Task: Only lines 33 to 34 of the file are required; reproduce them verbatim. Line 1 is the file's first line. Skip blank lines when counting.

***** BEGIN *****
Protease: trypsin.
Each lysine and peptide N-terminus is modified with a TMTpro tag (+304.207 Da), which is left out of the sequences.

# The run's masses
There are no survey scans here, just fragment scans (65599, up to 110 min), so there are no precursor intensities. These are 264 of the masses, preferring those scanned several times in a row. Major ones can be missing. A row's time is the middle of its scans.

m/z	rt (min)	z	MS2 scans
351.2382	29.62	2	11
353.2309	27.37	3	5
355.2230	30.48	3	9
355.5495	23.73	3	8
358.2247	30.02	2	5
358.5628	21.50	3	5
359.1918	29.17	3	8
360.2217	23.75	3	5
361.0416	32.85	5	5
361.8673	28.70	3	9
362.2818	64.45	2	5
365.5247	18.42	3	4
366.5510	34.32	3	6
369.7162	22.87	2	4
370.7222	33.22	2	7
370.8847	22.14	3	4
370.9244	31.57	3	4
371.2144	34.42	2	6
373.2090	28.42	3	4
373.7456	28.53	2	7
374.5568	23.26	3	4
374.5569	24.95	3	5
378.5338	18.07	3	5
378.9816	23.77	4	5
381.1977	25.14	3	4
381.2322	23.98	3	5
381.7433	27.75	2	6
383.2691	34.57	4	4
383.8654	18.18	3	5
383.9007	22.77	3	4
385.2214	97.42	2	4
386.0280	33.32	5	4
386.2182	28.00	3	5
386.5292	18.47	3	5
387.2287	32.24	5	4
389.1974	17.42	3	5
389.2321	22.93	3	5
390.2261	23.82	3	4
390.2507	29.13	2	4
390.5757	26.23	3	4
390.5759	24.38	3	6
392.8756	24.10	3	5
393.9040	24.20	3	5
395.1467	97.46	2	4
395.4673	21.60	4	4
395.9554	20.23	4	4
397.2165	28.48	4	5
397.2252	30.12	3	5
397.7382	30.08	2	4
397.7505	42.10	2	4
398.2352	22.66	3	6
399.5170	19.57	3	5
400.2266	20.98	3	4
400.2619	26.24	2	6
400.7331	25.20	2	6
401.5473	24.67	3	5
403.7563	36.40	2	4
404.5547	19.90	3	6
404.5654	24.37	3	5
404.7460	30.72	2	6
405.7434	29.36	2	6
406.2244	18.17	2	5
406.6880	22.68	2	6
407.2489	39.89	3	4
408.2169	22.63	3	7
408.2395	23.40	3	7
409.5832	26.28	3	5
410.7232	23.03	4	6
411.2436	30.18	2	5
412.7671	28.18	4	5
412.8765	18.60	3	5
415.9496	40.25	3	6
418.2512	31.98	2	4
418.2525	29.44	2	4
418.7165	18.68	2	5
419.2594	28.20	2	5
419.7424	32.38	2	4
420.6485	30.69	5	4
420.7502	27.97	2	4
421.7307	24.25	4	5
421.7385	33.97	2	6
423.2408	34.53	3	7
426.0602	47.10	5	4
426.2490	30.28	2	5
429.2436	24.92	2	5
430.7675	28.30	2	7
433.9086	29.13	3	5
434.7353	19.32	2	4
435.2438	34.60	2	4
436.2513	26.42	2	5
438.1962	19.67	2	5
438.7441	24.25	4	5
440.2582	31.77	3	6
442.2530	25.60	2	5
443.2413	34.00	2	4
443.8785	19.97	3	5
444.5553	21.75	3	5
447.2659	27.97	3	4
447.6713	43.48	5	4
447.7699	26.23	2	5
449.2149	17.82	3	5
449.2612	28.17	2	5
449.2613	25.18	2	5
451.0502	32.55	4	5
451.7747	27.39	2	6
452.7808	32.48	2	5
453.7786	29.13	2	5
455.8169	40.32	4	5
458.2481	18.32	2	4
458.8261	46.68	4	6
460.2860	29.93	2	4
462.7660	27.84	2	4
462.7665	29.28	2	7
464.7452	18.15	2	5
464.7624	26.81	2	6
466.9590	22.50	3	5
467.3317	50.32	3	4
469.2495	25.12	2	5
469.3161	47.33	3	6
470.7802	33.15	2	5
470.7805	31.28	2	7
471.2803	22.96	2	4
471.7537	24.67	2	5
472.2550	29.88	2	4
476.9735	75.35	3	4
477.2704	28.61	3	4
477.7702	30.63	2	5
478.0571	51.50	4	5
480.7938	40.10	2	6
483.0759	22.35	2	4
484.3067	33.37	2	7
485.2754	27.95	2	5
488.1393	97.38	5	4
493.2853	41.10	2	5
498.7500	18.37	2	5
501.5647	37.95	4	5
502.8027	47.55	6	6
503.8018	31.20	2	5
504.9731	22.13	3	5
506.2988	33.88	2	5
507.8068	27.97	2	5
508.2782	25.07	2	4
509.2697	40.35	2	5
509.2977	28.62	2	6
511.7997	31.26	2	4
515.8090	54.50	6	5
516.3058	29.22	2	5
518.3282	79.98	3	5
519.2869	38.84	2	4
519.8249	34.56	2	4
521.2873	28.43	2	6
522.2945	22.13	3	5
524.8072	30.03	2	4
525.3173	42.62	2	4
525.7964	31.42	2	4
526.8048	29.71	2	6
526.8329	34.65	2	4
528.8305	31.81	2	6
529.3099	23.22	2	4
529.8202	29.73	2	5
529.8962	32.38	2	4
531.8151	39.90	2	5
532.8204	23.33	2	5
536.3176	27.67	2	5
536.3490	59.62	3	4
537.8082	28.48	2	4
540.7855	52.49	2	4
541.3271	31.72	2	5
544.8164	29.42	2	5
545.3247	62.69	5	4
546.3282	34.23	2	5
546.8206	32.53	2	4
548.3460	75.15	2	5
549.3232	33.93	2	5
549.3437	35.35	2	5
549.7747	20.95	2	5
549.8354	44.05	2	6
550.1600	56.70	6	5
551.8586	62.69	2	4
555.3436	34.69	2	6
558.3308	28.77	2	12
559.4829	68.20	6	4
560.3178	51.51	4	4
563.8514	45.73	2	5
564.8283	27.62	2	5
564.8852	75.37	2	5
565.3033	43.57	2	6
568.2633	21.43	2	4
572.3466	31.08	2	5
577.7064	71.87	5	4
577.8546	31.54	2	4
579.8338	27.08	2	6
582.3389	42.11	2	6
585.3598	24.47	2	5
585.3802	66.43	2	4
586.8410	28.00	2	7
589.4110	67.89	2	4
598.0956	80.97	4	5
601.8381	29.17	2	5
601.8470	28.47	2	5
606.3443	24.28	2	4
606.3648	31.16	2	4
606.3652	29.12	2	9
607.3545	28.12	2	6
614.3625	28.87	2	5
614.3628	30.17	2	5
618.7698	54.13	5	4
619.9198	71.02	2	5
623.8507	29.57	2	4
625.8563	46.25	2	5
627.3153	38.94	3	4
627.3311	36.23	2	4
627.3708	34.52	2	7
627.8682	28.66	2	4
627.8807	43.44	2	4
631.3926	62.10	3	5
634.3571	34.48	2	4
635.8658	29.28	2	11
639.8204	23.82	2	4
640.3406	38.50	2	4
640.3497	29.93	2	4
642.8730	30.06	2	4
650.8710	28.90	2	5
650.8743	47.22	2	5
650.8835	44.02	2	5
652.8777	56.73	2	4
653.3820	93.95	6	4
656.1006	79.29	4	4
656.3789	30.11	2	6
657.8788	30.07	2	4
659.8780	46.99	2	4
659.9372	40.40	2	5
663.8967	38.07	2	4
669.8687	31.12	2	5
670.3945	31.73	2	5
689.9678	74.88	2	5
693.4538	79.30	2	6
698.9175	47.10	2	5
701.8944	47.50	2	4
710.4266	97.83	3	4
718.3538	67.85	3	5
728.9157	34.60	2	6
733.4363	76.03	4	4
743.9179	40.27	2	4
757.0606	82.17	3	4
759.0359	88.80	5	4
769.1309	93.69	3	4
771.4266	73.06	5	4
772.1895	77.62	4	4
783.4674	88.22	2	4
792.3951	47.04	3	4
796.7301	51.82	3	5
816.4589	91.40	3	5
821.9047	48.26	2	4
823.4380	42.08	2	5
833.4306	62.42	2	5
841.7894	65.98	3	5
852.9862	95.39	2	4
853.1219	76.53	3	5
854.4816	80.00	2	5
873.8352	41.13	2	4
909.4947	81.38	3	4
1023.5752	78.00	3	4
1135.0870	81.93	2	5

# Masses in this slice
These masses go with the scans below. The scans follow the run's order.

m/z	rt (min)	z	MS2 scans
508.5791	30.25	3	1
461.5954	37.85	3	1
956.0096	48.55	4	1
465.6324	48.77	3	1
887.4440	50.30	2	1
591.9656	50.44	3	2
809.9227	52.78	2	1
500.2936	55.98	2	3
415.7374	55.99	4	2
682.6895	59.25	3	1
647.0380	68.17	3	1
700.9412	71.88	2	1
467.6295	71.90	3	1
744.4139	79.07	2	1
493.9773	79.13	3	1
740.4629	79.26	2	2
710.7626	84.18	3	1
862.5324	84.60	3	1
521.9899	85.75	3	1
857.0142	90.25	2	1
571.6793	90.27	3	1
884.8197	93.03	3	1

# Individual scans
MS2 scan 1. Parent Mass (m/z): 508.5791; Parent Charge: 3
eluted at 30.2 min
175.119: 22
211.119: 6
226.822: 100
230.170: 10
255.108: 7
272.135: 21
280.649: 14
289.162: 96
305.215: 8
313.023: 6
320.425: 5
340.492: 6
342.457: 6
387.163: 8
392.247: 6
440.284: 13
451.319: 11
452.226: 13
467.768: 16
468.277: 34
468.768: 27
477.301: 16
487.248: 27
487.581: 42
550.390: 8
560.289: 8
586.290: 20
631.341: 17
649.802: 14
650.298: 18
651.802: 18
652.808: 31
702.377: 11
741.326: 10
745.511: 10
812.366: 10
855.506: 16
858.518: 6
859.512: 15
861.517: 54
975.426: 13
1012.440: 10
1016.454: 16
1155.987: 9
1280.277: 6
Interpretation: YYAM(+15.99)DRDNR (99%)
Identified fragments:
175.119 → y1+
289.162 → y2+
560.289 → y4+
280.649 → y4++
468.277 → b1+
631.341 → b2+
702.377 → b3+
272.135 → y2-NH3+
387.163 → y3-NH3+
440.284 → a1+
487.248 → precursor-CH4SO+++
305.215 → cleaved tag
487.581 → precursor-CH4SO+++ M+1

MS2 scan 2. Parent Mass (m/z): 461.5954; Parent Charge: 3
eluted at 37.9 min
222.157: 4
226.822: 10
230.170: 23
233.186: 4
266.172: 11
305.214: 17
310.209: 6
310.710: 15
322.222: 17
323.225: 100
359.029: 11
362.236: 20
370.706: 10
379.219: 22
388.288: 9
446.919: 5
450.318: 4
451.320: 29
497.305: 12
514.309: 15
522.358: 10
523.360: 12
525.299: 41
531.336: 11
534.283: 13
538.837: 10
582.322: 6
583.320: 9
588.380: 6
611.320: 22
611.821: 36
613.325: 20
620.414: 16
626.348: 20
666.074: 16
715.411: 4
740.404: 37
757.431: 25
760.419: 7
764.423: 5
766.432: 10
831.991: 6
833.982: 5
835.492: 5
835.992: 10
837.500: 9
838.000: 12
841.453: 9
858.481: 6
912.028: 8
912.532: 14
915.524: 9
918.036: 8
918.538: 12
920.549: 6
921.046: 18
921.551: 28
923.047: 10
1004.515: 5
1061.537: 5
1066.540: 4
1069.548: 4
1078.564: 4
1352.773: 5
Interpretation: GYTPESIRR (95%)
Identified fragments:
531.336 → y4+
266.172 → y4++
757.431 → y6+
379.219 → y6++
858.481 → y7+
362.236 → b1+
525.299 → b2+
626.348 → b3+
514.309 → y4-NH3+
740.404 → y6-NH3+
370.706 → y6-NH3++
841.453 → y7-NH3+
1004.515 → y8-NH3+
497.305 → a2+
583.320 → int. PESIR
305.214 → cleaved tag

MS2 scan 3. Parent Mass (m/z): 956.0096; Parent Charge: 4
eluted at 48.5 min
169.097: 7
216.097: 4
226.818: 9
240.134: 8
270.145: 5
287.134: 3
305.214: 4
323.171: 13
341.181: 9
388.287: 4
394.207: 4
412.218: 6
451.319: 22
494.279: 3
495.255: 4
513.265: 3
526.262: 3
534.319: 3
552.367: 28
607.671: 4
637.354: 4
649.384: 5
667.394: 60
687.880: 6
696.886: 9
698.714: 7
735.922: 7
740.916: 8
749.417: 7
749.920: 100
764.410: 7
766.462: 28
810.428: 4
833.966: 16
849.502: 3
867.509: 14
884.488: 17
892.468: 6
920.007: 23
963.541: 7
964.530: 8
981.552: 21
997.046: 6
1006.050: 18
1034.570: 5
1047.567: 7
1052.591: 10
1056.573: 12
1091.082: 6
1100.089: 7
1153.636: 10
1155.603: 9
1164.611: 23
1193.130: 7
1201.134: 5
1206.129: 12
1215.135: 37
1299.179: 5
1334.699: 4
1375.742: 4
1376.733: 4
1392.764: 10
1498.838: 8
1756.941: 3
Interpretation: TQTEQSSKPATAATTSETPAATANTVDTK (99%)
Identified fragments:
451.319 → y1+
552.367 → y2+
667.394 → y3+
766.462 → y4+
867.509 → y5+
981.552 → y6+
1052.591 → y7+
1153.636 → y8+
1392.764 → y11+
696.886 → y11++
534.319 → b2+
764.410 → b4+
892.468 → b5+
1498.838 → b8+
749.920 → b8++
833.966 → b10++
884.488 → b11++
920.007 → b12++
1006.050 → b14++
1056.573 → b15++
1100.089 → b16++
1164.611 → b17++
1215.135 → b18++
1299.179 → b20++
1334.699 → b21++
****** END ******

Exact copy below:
383.2691	34.57	4	4
383.8654	18.18	3	5